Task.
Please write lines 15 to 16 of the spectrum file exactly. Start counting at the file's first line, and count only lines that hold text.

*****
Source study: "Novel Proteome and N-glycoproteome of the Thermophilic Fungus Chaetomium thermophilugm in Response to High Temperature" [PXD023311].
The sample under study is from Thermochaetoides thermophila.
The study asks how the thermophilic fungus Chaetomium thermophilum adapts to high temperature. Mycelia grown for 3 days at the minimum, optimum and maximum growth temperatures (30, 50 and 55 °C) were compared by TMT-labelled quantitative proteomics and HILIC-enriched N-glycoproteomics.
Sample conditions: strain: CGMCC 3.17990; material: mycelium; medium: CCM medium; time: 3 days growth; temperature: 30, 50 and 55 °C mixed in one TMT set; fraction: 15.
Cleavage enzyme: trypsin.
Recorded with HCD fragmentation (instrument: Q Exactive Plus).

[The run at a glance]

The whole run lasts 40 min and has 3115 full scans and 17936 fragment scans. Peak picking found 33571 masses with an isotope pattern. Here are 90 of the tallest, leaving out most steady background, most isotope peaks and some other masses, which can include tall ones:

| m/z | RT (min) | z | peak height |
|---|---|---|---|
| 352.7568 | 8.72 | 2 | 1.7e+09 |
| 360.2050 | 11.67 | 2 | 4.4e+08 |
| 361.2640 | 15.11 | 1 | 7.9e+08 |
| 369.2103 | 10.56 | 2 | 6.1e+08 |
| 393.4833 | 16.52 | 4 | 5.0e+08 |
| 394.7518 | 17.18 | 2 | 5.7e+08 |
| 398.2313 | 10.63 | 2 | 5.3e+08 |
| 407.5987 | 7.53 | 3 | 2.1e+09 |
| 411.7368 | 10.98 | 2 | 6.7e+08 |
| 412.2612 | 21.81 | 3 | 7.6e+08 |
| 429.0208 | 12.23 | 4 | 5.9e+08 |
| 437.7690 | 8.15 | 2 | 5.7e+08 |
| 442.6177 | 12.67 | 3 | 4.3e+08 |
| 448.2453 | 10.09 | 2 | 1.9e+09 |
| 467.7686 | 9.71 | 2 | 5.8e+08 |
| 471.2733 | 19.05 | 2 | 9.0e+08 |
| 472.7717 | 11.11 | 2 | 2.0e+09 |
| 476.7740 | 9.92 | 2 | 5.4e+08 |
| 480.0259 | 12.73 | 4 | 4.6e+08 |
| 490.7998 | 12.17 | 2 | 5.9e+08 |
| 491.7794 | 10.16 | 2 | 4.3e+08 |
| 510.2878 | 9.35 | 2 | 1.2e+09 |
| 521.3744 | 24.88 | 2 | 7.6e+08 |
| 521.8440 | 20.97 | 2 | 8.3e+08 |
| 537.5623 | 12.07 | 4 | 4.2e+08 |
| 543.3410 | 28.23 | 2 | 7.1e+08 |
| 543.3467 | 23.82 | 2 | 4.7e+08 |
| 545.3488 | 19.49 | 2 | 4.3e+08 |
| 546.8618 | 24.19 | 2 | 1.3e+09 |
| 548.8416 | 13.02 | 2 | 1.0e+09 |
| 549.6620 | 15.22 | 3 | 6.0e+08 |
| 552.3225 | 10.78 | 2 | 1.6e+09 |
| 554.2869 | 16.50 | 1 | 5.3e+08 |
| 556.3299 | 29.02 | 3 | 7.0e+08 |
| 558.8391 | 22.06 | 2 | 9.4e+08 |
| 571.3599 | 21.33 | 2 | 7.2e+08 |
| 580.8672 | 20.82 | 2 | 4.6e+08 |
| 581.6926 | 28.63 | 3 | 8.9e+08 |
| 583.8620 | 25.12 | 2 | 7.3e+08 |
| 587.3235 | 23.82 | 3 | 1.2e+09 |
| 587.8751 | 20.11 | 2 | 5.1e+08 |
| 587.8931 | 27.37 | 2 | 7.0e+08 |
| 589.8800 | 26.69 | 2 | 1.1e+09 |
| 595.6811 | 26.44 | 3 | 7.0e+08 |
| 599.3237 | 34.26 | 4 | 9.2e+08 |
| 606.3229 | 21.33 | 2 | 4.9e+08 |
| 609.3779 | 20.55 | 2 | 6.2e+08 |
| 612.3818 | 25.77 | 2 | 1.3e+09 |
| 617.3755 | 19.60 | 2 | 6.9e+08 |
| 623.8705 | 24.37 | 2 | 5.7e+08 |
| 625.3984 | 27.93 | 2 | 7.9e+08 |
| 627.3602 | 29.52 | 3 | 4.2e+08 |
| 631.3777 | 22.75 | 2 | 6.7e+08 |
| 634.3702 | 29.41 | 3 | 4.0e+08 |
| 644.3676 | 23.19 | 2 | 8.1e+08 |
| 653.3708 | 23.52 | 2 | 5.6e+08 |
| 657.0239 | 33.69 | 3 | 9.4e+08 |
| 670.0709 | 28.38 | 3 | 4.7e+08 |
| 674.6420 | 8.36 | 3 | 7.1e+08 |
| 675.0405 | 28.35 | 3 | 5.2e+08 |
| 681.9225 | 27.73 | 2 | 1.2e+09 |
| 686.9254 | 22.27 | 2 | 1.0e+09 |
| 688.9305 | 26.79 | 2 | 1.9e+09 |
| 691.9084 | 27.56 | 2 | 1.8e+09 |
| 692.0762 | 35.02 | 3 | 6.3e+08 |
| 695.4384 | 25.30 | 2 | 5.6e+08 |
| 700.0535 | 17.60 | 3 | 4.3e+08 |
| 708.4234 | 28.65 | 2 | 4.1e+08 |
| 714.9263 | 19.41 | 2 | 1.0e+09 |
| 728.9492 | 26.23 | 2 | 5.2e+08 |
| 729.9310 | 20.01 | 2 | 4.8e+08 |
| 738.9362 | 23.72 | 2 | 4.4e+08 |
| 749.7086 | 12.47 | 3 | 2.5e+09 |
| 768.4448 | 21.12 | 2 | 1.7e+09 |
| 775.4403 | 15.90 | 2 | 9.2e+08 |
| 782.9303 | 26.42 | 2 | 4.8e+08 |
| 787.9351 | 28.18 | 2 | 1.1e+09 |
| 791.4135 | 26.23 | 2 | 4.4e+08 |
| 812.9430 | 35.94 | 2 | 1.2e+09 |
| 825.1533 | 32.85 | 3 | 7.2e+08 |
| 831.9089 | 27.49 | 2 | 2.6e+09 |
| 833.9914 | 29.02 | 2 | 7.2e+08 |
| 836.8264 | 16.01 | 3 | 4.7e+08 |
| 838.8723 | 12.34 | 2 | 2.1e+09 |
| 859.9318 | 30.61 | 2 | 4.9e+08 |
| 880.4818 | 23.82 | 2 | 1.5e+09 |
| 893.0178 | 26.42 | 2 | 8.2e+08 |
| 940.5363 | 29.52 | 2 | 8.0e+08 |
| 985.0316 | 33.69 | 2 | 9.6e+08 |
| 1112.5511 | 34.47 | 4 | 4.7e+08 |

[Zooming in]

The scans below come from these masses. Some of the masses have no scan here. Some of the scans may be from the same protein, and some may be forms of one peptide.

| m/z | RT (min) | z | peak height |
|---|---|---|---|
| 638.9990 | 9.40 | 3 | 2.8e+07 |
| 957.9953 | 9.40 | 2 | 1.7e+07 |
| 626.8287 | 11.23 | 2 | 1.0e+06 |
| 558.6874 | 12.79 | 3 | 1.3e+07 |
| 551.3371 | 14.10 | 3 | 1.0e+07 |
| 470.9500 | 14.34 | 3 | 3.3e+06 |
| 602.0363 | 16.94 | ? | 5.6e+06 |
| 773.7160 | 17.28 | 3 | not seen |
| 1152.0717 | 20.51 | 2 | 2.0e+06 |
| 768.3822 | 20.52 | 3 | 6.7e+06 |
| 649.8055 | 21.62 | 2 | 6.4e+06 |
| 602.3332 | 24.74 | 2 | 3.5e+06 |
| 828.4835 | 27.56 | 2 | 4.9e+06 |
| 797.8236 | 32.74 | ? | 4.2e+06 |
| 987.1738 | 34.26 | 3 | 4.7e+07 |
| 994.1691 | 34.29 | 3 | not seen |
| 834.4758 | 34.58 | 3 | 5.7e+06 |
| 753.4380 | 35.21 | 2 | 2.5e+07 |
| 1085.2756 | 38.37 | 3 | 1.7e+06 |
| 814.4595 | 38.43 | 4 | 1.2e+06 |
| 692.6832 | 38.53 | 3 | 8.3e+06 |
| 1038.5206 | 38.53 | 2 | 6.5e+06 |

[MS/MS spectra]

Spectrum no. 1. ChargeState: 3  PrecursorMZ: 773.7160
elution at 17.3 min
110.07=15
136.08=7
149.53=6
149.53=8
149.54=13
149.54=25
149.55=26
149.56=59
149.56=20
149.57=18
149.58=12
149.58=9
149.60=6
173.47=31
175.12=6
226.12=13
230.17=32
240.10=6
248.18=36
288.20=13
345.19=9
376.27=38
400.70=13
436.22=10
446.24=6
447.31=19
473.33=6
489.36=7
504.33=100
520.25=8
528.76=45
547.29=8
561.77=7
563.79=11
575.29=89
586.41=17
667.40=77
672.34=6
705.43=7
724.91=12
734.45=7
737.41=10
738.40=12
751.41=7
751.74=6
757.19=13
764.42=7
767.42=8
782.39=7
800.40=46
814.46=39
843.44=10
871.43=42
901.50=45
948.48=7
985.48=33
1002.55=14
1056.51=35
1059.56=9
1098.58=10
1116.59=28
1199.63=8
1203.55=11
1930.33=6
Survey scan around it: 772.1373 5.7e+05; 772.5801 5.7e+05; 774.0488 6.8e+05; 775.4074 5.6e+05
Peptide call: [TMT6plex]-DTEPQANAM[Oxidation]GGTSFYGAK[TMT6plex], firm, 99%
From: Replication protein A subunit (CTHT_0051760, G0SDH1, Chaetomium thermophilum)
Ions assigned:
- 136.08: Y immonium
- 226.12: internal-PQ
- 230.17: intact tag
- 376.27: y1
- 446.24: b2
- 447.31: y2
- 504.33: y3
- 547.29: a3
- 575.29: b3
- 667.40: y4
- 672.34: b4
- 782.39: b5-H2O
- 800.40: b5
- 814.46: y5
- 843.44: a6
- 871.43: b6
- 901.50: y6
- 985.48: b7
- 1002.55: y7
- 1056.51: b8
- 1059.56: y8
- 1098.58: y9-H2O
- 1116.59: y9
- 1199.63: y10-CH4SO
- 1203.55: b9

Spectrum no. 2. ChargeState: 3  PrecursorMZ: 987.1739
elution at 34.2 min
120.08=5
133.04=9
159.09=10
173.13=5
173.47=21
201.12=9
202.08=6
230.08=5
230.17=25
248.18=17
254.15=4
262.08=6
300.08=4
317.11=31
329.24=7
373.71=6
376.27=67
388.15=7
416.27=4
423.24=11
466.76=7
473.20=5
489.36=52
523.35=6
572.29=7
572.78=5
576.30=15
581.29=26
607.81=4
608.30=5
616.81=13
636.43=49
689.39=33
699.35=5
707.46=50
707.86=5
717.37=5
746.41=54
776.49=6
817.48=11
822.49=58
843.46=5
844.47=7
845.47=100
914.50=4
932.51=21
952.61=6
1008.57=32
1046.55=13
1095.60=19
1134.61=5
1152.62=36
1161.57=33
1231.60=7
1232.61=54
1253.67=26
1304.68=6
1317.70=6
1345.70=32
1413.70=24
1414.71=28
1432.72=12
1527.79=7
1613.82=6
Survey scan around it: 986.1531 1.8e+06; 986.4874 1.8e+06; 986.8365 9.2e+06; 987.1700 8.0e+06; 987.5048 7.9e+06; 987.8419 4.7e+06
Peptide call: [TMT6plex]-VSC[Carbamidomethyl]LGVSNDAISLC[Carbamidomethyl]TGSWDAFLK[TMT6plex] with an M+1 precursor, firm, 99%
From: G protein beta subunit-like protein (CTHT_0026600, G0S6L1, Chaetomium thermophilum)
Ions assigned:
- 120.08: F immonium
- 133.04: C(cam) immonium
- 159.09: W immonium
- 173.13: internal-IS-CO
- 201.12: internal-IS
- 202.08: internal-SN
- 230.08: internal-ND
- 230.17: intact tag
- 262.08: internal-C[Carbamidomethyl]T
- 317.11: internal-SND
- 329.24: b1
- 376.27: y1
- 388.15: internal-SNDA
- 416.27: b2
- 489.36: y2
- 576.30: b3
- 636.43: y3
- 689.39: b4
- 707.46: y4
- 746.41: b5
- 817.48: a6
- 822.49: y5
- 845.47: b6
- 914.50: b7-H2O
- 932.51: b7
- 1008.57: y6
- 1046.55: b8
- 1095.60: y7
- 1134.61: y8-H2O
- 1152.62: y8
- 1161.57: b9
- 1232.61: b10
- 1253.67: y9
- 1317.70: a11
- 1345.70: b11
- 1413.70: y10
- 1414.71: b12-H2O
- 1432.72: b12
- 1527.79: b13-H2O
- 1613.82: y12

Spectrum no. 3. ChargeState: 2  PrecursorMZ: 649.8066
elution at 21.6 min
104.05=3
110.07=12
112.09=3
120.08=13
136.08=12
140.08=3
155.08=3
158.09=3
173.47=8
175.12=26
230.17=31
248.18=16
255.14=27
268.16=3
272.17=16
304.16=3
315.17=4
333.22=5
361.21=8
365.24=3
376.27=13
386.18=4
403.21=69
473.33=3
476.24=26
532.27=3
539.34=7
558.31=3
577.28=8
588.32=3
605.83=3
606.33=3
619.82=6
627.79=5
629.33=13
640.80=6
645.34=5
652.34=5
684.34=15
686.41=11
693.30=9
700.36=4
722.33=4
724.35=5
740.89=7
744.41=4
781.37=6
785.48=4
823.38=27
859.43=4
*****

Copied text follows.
| 393.4833 | 16.52 | 4 | 5.0e+08 |
| 394.7518 | 17.18 | 2 | 5.7e+08 |